A task force assigned to study a post-Labor Day start date for Maryland schools will recommend to Gov. Martin O'Malley that the summer break be extended, a measure that has been embraced by one Eastern Shore school district but opposed by most of the state's superintendents.
State officials said that a task force, convened by the Maryland General Assembly last year to study the issue, voted 11-4 this week to recommend that schools open after Labor Day, a move that has been championed by Comptroller Peter Franchot for its economic benefits to local businesses and the state's tourism industry.
This year, school starts in most systems around the state Aug. 26, a week before Labor Day.
Mandating that systems, which determine their own calendars, start school after Labor Day would require legislation or an executive order. A spokeswoman for O'Malley declined to comment on the task force's vote.
Franchot said the vote represented "a good day for Maryland."
"We're one day closer to having schools statewide start the day after Labor Day, and that's a good thing," Franchot said in an interview Tuesday. "Obviously it's a long way from a task force report to legislation, but we've come a long way in the last year. There seems to be some real traction for it."
Franchot said he was encouraged by school districts like Worcester County on the Eastern Shore, where the school board recently voted to start school Sept. 2 this year.
He said he believed the move would benefit families, teachers who rely on income from working through the summer and small businesses.
Last summer, Franchot's office released an economic impact study that found that pushing back the start of the school year would have a $74.3 million effect on the state economy and that an estimated 8.5 percent of Maryland families with school-age children would take an extra in-state vacation to places like Baltimore, Deep Creek Lake in Garrett County or Ocean City.
"The pressure on summer vacation, to make it shorter, is a bad direction the state is going," he said.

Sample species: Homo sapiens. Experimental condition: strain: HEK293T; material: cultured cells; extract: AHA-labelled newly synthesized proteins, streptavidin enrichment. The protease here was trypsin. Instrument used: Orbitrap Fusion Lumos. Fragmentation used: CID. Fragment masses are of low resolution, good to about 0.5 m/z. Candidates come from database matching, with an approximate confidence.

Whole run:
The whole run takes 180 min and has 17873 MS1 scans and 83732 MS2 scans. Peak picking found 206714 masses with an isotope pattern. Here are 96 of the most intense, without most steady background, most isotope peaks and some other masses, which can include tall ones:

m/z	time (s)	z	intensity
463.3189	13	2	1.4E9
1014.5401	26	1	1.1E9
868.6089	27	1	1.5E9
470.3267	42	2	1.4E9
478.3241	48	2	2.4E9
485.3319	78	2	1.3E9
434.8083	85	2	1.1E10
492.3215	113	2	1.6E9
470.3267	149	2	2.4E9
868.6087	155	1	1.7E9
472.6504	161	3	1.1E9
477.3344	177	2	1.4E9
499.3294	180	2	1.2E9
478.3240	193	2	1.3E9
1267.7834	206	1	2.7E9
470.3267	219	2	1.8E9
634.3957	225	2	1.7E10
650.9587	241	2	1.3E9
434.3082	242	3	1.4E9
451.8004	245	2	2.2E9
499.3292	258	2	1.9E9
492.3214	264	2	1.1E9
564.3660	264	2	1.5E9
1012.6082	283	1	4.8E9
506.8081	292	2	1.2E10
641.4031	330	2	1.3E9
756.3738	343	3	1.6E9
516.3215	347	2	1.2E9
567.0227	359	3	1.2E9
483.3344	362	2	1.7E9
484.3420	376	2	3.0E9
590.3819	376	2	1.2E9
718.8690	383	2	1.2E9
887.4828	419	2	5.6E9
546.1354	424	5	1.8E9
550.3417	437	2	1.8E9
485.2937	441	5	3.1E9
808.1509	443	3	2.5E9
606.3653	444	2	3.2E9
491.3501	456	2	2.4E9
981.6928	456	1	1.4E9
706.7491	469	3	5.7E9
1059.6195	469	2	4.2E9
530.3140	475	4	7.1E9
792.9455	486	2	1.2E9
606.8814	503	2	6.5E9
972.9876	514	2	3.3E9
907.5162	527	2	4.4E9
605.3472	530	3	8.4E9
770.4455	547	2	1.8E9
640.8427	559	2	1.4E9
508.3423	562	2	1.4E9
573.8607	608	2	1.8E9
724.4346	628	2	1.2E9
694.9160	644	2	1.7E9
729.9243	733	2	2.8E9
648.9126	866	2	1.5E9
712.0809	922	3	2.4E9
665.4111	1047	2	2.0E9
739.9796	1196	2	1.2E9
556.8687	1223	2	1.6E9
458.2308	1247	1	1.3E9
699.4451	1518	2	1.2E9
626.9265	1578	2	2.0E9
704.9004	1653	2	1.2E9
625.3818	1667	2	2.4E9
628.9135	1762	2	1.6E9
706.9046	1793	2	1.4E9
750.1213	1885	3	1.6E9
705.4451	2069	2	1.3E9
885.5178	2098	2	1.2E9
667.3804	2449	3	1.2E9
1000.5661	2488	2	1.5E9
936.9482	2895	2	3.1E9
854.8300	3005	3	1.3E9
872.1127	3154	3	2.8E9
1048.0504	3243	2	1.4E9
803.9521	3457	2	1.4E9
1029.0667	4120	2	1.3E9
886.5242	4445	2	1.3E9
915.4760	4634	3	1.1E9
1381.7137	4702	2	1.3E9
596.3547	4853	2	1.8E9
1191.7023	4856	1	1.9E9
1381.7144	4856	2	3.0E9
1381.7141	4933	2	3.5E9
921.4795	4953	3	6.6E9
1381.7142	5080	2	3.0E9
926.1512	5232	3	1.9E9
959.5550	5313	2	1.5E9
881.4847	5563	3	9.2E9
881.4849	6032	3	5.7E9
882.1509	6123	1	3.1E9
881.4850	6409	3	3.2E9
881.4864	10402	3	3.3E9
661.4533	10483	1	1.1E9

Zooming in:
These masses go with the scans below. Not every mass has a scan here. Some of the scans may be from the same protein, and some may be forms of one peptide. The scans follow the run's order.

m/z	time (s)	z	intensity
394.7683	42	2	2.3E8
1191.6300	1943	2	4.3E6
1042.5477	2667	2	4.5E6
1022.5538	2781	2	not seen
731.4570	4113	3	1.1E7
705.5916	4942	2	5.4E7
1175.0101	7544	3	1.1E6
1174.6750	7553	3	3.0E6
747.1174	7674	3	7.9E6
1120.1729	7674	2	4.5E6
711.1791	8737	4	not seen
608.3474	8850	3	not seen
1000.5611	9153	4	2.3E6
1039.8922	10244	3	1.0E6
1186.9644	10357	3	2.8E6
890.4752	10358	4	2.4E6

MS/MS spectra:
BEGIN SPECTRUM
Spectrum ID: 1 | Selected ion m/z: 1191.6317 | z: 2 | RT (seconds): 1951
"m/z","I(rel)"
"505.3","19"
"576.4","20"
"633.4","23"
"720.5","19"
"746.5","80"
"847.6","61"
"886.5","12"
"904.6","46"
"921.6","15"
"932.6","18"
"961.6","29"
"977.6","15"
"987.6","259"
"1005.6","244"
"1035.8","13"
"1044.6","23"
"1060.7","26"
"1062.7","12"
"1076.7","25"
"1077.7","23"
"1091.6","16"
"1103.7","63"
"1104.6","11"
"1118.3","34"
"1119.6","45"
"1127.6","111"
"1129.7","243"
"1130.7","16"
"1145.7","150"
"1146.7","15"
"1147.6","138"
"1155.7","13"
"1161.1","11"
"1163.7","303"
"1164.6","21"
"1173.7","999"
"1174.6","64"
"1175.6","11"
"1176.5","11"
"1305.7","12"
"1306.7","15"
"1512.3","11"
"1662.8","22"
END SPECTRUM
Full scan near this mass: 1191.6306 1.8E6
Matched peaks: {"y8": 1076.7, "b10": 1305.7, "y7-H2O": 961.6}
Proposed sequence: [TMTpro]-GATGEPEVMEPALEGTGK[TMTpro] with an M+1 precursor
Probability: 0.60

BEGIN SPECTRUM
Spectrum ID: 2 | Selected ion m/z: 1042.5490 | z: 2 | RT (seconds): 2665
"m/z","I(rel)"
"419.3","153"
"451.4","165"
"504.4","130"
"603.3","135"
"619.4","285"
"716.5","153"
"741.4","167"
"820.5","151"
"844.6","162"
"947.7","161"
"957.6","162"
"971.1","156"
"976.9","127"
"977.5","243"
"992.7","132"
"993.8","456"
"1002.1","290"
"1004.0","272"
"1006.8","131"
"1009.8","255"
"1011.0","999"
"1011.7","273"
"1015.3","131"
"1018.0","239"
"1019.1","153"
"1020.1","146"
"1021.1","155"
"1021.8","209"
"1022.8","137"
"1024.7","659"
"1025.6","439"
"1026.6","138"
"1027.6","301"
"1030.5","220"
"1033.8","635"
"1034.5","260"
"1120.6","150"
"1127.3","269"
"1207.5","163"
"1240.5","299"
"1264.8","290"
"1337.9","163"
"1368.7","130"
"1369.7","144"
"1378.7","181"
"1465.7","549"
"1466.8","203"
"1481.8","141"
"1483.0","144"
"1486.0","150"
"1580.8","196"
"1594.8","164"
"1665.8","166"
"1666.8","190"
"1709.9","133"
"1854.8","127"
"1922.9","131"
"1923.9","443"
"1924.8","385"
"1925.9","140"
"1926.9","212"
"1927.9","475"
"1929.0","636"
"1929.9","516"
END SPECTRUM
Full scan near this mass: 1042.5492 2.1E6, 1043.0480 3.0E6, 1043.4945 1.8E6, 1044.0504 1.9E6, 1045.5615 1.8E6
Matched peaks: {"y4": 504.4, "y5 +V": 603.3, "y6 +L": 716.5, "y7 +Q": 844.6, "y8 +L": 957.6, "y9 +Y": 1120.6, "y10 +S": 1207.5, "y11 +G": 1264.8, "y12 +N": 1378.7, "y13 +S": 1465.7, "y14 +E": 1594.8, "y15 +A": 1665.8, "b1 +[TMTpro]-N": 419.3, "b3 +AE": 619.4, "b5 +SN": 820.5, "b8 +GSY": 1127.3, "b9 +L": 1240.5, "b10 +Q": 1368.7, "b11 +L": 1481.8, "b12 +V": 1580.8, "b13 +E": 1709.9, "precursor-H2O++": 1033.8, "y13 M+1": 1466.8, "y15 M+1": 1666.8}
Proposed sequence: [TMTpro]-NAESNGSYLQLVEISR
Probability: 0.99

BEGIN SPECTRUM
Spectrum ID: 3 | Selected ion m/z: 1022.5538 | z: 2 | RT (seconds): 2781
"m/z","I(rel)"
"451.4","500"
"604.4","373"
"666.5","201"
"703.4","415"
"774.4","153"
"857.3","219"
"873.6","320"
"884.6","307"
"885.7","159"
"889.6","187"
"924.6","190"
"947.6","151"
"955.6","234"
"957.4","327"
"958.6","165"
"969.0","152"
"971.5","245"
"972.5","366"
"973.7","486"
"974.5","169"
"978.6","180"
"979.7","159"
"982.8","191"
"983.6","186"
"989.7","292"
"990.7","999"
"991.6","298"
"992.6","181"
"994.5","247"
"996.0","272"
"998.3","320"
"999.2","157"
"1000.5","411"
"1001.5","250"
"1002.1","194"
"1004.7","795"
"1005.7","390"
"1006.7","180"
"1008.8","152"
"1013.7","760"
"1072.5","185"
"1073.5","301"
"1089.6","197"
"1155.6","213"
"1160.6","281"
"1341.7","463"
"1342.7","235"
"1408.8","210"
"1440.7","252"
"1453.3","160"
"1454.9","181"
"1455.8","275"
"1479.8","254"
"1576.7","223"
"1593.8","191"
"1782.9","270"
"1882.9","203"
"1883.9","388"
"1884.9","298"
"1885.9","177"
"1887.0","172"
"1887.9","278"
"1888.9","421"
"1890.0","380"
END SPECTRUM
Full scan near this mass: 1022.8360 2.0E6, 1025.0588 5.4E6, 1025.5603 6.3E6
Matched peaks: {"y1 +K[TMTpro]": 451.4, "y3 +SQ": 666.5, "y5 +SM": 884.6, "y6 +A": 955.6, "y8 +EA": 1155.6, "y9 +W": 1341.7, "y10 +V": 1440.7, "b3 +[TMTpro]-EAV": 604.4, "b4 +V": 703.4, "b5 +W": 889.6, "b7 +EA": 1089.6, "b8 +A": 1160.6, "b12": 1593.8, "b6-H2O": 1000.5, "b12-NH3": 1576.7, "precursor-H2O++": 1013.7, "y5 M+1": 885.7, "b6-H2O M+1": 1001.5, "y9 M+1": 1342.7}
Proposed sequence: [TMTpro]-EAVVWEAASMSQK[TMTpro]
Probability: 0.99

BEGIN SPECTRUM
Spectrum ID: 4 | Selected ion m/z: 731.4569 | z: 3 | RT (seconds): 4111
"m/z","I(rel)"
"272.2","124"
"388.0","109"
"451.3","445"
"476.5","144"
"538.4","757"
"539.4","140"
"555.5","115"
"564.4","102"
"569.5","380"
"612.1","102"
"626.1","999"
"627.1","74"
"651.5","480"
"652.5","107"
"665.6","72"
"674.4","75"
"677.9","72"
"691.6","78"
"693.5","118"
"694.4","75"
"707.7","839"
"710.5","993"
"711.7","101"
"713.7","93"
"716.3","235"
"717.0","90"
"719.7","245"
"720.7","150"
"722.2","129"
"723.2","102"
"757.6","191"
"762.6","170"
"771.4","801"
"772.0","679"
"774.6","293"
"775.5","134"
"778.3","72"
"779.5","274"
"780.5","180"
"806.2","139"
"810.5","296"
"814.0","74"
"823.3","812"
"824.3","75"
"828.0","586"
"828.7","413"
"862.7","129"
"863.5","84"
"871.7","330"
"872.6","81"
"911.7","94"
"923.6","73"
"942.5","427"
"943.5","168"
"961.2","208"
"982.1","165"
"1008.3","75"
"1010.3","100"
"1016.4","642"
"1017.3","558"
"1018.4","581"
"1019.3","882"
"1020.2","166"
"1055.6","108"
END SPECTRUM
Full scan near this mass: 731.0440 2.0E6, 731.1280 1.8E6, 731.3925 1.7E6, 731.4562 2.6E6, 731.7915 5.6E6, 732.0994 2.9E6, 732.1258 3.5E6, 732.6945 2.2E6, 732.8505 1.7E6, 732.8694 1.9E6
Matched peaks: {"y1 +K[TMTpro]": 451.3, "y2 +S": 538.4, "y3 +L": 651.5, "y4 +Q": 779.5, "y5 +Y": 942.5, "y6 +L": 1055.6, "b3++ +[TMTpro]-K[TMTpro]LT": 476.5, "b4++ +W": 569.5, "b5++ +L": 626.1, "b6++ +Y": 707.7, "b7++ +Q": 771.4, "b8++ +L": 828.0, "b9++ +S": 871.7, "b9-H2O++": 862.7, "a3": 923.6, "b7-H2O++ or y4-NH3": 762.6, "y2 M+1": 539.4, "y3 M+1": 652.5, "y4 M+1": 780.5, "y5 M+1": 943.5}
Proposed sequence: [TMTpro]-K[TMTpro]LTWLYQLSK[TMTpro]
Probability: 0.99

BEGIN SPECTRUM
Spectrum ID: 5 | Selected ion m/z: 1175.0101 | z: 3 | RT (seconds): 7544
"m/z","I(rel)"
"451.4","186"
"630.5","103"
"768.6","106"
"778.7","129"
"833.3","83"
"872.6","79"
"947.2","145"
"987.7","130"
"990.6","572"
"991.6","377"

But delaying the start of the school year has been opposed by area superintendents, such as in Baltimore City and Baltimore County.
And state Superintendent Lillian M. Lowery has said she believes that local jurisdictions should be able to determine whether their school years start before or after Labor Day.
In letters to the Maryland State Department of Education earlier this year, local superintendents strongly opposed a state mandate that they said would infringe on their autonomy to build a school calendar that fits their school communities' needs.
Baltimore County Superintendent Dallas Dance wrote that "a state mandate requiring each school system to open the school year after Labor Day would significantly harm local control and require school systems to extend the school year into the latter part of June or shorten winter and spring breaks, which are important to families."
Dance also wrote that such a mandate would disrupt Advanced Placement and High School Assessment testing schedules for seniors, professional development for teachers, summer school, and school construction and maintenance.
Baltimore City's interim CEO, Tisha Edwards, said that the process of taking input on the school calendar from the community, parents and other stakeholders is important to the system.
"The proposal represents an unnecessary impediment to the efficient operation of the district and places an additional burden on students, staff and families," she wrote. "It also threatens the environment of mutual respect and school family empowerment that is one of the guiding principles driving the success of the transformation in Baltimore City schools."
She also raised issues such as the effect that a mandate would have on the district's ability to build in inclement-weather days.
Franchot said that he's received feedback that the rescheduling school systems had to do this year because of the many snow days used was harder than accommodating a post-Labor Day start.
"Starting school after Labor Day would be a piece of cake compared to what we did," he said. "The state's superintendents don't like the idea of starting school after Labor Day, that's OK, we have a disagreement. But almost everyone else in the state does."
The task force will issue a report on its recommendation by June 30.